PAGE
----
This plague patient is displaying a swollen, ruptured inguinal lymph node, or buboe.
Centers for Disease Control and Prevention<p>Still, hundreds of people develop bubonic plague every year. In the U.S., a handful of cases occur annually, particularly in New Mexico, Arizona and Colorado, <a href="https://www.cdc.gov/plague/faq/index.html" target="_blank">where habitats allow the bacteria to spread more easily among wild rodent populations</a>. But these cases are very rare, mainly because you need to be in close contact with rodents in order to get infected. And though plague can spread from human to human, this <a href="https://www.healthline.com/health-news/seriously-dont-worry-about-the-plague#Heres-how-the-plague-spreads" target="_blank">only occurs with pneumonic plague</a>, and transmission is also rare.</p>
A new swine flu in China<p>Last week, researchers in China also reported another public health concern: a new virus that has "all the essential hallmarks" of a pandemic virus.<br></p><p>In a paper published in the <a href="https://www.pnas.org/content/early/2020/06/23/1921186117" target="_blank">Proceedings of the National Academy of Sciences</a>, researchers say the virus was discovered in pigs in China, and it descended from the H1N1 virus, commonly called "swine flu." That virus was able to transmit from human to human, and it killed an estimated 151,700 to 575,400 people worldwide from 2009 to 2010, according to the Centers for Disease Control and Prevention.</p>There's no evidence showing that the new virus can spread from person to person. But the researchers did find that 10 percent of swine workers had been infected by the virus, called G4 reassortant EA H1N1. This level of infectivity raises concerns, because it "greatly enhances the opportunity for virus adaptation in humans and raises concerns for the possible generation of pandemic viruses," the researchers wrote.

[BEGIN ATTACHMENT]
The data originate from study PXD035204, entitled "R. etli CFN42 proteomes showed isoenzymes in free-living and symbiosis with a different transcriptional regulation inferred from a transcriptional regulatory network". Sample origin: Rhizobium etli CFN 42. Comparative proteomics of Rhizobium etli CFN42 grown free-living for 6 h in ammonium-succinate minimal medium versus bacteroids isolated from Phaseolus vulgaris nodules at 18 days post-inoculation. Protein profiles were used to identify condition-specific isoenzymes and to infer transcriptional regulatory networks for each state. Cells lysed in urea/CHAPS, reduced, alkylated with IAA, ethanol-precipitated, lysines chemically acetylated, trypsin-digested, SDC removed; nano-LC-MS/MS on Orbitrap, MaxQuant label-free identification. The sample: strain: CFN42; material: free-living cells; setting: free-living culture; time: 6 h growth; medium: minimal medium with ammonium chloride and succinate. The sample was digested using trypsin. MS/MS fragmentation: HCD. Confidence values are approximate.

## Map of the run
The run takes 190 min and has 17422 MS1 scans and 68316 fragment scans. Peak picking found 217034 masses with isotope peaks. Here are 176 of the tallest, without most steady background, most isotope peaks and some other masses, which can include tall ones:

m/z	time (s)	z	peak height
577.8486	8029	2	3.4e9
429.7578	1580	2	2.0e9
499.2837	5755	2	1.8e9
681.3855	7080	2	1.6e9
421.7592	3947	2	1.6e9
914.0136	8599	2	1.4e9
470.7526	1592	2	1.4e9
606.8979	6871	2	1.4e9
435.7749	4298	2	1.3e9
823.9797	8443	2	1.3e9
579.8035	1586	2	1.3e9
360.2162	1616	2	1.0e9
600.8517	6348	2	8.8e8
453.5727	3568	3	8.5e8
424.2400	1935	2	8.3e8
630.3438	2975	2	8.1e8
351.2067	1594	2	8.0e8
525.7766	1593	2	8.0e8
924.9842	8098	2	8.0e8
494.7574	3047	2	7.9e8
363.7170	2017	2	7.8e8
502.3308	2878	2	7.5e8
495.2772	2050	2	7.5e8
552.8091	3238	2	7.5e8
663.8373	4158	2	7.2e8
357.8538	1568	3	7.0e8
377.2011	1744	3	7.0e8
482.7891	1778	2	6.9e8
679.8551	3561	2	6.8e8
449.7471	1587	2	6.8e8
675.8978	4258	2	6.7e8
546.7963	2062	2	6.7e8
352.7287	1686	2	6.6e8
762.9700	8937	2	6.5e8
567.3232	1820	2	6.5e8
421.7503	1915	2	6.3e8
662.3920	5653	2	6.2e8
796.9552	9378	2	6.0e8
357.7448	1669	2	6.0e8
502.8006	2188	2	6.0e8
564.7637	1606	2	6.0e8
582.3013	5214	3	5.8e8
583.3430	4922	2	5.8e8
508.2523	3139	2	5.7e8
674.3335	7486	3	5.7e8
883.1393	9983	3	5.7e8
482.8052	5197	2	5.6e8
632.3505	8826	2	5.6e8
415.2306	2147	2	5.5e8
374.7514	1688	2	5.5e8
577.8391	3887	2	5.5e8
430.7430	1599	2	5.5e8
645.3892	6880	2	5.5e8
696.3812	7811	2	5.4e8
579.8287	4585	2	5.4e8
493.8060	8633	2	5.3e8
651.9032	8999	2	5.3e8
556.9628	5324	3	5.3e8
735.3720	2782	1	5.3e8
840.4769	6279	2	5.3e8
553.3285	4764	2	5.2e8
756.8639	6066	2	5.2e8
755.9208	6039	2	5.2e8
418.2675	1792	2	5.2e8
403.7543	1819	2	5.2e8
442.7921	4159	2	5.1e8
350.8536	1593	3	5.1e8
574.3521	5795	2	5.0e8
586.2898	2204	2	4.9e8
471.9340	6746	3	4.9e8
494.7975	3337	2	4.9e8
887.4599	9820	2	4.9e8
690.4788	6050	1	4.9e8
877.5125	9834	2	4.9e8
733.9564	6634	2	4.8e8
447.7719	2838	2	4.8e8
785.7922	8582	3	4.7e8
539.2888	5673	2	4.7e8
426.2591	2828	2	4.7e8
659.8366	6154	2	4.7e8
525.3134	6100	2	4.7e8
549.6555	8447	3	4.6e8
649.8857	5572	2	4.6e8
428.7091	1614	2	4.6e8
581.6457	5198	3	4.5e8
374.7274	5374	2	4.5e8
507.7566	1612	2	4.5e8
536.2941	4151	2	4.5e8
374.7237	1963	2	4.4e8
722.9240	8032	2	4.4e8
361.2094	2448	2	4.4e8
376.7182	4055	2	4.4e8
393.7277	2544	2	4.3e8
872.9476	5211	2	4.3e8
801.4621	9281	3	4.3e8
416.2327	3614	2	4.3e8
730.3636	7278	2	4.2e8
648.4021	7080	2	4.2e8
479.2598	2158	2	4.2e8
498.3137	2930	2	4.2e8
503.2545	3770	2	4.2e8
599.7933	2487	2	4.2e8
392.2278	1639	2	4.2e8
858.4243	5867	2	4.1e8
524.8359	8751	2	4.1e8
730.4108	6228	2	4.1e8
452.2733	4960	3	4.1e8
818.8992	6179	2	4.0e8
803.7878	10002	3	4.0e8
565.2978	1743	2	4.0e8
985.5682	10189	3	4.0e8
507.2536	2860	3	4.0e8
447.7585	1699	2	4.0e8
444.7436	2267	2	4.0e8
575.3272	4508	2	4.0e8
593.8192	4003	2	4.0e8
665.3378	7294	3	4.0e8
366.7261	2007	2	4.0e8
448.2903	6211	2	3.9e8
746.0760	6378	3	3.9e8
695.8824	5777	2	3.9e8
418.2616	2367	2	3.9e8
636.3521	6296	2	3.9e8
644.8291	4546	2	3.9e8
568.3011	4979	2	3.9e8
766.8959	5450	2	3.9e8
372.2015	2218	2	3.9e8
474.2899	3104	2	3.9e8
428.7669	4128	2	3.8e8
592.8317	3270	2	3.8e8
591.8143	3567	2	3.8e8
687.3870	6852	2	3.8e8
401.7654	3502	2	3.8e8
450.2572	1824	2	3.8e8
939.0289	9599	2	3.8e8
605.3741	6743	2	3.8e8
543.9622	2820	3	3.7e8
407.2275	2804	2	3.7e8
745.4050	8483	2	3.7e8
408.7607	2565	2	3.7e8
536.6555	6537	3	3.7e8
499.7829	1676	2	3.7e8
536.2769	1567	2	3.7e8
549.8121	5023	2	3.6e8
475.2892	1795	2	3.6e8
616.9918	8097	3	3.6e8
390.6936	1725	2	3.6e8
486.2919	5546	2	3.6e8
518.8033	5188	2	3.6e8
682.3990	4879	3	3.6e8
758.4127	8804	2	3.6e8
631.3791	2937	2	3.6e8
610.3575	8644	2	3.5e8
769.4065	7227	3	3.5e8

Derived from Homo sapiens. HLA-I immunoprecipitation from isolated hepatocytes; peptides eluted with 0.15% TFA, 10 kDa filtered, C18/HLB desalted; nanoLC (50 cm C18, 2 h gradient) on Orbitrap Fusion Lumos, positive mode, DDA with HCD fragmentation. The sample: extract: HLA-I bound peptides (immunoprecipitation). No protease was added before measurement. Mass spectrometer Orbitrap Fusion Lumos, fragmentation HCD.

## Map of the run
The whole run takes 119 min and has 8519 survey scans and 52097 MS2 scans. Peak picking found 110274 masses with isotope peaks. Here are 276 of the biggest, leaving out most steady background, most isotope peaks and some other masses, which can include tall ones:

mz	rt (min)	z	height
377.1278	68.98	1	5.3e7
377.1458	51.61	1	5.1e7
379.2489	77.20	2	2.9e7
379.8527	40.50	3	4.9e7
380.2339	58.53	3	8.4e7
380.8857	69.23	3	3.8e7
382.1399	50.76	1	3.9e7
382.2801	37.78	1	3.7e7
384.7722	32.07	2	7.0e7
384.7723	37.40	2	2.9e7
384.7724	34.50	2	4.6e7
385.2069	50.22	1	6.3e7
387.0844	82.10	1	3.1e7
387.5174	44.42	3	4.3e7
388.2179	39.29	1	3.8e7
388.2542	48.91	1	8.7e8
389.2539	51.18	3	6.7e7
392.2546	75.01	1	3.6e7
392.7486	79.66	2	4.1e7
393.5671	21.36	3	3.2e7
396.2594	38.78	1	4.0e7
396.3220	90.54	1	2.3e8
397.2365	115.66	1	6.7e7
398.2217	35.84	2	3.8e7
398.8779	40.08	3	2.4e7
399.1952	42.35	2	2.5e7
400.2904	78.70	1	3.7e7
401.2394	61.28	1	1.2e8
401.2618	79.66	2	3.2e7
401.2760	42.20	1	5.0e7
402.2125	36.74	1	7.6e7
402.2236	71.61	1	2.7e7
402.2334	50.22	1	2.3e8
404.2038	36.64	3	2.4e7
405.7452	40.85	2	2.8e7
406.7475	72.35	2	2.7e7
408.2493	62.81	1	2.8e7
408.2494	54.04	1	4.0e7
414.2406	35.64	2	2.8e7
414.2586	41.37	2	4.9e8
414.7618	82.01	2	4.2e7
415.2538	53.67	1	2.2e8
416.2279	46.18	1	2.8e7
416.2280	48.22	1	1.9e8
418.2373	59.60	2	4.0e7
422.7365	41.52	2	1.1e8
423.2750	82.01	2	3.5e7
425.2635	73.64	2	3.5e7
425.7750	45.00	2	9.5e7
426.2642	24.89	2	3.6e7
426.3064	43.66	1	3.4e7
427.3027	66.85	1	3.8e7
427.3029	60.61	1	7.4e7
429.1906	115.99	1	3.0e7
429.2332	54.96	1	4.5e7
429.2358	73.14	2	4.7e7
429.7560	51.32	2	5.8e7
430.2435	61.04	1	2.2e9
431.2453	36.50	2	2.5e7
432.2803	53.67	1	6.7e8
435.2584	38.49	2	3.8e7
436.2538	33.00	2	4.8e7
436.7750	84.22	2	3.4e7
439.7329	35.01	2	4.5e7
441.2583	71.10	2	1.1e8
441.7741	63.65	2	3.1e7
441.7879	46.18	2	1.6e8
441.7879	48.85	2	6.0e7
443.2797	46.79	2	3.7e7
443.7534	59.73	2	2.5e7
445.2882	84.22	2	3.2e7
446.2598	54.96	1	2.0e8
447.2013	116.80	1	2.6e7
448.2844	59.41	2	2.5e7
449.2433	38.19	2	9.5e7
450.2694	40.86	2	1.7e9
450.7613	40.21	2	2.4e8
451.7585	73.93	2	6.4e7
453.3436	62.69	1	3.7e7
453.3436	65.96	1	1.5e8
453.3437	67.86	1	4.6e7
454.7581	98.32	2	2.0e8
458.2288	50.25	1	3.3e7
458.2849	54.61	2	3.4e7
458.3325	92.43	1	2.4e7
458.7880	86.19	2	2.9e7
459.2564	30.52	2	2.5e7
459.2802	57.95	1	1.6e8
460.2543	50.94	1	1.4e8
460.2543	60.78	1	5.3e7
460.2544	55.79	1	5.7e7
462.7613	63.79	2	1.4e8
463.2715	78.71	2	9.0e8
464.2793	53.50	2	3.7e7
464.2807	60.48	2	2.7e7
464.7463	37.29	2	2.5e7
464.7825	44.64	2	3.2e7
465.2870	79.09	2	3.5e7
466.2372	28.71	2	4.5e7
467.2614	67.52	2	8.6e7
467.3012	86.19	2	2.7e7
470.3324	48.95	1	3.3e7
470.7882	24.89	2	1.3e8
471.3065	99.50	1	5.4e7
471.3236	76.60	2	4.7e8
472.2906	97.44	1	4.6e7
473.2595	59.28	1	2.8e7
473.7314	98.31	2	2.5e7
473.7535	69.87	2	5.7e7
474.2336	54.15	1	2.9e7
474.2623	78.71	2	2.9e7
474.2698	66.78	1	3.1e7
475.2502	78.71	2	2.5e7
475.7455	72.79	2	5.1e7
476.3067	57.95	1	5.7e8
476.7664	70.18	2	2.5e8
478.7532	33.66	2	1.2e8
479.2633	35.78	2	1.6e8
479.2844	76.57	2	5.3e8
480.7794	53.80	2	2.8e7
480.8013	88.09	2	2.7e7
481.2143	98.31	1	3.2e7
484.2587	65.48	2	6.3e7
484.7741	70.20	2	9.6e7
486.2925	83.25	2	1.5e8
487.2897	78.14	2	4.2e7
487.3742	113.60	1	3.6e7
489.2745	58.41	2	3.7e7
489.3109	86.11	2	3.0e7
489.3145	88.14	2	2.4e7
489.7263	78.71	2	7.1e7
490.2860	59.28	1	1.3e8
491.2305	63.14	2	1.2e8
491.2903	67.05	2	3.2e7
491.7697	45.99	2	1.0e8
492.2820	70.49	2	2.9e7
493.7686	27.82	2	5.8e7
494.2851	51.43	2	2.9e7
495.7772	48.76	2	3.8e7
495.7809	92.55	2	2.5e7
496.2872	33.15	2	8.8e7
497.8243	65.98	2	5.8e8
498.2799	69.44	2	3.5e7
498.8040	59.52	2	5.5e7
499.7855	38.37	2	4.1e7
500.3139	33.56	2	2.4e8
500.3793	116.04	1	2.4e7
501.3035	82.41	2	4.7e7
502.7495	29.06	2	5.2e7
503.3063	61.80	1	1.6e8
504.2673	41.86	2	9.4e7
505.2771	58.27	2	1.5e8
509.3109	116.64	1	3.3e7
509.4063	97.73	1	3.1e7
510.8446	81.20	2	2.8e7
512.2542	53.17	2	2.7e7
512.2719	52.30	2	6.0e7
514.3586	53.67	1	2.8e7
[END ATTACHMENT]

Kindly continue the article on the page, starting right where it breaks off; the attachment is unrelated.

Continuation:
The word "learning" opens up space for more people, places, and ideas.
- The terms 'education' and 'learning' are often used interchangeably, but there is a cultural connotation to the former that can be limiting. Education naturally links to schooling, which is only one form of learning.
- Gregg Behr, founder and co-chair of Remake Learning, believes that this small word shift opens up the possibilities in terms of how and where learning can happen. It also becomes a more inclusive practice, welcoming in a larger, more diverse group of thinkers.
- Post-COVID, the way we think about what learning looks like will inevitably change, so it's crucial to adjust and begin building the necessary support systems today.
Scientists uncovered the secrets of what drove some of the world's last remaining woolly mammoths to extinction.
Every summer, children on the Alaskan island of St Paul cool down in Lake Hill, a crater lake in an extinct volcano – unaware of the mysteries that lie beneath.
The coronavirus pandemic has brought out the perception of selfishness among many.
- Selfish behavior has been analyzed by philosophers and psychologists for centuries.
- New research shows people may be wired for altruistic behavior and get more benefits from it.
- Times of crisis tend to increase self-centered acts.